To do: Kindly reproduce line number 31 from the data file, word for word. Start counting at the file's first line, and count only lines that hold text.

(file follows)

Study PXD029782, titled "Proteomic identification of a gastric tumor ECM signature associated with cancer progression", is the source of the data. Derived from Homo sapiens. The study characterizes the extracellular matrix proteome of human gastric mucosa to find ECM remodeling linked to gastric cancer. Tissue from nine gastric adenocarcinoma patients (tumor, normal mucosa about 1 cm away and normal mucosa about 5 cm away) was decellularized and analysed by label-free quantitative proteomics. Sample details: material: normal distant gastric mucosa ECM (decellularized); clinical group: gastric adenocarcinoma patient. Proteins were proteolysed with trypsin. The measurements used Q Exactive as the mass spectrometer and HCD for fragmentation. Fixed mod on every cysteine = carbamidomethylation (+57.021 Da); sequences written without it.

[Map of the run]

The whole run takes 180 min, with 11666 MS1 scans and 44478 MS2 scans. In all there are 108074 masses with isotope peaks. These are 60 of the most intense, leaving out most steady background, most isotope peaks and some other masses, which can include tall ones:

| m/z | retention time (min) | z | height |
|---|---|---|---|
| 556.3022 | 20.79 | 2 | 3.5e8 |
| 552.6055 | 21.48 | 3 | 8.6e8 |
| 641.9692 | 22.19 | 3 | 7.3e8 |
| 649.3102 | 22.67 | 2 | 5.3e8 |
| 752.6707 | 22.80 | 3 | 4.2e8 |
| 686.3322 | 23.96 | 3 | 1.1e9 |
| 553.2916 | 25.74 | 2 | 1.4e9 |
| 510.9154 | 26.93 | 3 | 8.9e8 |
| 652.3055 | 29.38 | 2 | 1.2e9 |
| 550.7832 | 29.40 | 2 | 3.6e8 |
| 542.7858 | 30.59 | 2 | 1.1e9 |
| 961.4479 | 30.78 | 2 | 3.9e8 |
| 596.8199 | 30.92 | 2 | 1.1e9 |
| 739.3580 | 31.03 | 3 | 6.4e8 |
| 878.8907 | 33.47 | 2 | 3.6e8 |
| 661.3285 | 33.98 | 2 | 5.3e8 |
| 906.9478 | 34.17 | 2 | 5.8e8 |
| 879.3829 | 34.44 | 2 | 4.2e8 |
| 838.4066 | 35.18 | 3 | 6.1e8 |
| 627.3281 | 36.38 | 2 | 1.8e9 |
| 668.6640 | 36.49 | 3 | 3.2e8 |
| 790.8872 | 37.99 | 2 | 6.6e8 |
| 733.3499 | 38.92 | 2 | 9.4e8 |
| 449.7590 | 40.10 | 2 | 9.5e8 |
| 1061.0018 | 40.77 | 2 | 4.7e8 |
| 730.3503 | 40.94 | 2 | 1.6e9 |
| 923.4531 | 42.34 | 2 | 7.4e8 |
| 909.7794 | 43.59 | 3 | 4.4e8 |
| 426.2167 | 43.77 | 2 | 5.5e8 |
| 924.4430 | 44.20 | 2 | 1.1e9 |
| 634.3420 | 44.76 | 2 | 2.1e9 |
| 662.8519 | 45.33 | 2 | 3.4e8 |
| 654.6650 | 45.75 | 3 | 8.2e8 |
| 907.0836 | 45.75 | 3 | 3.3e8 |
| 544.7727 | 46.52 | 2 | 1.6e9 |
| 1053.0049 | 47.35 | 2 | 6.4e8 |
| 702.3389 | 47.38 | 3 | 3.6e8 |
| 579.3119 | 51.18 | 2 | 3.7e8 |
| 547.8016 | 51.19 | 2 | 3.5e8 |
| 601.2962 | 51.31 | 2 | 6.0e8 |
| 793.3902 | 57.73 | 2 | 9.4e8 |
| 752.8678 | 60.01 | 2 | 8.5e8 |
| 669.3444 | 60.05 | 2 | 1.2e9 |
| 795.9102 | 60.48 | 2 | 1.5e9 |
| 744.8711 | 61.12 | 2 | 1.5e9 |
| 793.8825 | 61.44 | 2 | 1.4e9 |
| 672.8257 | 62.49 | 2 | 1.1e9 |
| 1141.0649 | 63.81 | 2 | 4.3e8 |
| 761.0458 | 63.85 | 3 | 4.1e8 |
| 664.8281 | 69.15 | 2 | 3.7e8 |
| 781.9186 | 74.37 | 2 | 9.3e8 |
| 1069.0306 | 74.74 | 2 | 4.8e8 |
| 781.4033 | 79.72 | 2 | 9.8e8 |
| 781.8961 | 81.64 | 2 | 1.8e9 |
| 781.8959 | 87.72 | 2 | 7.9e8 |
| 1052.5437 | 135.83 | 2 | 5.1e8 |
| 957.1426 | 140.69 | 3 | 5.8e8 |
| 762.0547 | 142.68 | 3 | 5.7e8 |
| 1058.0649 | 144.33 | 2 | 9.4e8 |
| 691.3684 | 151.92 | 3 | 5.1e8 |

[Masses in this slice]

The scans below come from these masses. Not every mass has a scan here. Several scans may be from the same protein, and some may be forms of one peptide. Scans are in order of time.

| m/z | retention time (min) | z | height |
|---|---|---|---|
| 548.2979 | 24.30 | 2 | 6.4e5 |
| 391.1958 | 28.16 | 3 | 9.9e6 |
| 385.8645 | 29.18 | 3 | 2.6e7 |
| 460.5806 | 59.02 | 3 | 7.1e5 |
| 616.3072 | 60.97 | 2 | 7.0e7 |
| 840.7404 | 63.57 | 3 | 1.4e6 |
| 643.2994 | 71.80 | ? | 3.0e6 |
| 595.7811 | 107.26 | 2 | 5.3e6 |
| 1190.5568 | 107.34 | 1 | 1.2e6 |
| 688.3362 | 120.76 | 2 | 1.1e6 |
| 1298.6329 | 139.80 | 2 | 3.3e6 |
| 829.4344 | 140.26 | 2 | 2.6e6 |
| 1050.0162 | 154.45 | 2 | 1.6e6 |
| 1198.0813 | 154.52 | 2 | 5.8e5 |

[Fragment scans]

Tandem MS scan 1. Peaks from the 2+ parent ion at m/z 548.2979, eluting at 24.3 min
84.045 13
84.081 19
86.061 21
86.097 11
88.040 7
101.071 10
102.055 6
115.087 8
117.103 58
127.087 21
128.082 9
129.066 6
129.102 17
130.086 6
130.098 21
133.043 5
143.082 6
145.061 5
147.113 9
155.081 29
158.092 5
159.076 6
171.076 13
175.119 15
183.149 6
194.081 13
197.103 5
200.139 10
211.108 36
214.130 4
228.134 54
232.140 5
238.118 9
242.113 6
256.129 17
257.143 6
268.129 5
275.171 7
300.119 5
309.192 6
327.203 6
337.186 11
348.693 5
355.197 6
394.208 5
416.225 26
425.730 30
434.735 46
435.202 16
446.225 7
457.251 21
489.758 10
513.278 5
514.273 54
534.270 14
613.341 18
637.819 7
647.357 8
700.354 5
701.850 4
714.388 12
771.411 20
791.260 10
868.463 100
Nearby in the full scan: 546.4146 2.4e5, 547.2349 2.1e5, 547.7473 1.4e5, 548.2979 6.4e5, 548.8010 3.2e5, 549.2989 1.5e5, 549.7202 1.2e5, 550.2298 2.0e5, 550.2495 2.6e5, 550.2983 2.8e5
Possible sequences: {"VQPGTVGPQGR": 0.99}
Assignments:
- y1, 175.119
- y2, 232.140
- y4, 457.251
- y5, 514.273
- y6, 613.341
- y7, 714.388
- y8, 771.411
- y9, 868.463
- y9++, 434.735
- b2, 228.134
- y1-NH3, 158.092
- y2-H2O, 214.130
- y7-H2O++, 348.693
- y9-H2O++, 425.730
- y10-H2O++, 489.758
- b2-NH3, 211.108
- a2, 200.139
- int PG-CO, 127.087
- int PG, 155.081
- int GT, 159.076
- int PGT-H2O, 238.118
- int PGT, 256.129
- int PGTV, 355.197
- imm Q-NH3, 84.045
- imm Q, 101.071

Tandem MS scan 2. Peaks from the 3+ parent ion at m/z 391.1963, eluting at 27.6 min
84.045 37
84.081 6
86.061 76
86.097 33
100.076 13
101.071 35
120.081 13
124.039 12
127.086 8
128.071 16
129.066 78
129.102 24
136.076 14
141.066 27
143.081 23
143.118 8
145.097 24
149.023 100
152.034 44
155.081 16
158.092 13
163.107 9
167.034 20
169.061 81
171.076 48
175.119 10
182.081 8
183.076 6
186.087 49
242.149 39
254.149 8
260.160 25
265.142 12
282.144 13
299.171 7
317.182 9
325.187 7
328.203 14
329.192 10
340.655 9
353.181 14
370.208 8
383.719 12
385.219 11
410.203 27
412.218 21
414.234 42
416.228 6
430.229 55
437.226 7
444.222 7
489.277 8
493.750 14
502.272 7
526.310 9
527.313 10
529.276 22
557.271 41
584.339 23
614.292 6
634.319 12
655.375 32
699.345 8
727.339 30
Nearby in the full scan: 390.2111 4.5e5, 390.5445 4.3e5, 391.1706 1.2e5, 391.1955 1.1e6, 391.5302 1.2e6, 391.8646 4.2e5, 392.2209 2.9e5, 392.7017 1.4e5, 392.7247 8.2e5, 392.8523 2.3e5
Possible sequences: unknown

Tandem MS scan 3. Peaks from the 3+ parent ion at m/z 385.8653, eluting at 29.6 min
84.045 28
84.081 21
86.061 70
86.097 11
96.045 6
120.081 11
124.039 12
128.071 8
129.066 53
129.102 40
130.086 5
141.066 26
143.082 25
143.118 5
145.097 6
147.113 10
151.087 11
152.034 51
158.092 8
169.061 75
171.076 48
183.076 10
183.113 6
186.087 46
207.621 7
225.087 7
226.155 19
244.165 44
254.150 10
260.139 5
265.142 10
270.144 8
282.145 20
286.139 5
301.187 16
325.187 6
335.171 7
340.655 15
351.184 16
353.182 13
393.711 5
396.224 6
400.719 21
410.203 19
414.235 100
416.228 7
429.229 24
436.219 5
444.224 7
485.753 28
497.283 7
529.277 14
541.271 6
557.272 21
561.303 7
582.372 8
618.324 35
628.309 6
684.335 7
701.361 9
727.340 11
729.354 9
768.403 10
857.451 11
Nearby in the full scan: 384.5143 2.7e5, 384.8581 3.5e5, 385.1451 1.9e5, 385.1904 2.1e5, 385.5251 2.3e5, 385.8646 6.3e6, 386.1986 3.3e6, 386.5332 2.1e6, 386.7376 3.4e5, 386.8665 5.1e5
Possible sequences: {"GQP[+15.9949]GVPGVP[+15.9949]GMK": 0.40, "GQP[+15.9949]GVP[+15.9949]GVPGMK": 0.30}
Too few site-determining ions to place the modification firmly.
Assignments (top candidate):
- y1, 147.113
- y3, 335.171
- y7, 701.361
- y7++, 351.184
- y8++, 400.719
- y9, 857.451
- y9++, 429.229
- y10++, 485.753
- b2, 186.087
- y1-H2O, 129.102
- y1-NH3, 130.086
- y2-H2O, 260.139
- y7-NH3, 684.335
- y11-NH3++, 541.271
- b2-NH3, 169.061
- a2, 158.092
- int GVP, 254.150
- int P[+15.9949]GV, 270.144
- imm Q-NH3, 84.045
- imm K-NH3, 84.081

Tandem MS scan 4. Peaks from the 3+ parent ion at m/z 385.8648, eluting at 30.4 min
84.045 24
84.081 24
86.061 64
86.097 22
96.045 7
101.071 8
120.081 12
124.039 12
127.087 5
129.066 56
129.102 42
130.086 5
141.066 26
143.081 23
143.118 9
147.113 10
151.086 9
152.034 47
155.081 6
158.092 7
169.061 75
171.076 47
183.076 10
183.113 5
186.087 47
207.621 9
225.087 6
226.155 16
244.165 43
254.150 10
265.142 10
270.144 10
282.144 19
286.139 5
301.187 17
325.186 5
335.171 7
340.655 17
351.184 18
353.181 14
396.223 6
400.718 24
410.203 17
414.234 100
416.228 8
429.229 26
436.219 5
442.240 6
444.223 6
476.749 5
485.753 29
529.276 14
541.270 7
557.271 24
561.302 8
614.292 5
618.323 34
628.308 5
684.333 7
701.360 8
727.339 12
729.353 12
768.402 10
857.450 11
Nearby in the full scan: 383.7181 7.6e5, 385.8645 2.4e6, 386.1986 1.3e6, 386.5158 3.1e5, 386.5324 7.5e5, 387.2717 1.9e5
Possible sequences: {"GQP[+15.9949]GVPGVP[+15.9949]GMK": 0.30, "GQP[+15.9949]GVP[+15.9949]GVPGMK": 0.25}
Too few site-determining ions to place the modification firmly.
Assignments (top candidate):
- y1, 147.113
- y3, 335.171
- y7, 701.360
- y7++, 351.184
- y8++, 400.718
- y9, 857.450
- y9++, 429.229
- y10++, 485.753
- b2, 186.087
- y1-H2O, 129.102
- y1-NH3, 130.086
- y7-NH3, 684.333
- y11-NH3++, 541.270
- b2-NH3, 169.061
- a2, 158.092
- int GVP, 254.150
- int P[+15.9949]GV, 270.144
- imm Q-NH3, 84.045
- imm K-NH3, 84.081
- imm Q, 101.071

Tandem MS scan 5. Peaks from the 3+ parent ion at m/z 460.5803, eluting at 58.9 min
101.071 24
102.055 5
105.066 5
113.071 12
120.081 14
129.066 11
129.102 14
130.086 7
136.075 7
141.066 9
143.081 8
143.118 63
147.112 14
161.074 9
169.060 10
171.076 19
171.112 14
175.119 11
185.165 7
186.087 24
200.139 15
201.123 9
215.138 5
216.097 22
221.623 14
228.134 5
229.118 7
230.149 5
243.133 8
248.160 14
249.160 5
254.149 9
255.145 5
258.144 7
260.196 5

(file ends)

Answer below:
| 730.3503 | 40.94 | 2 | 1.6e9 |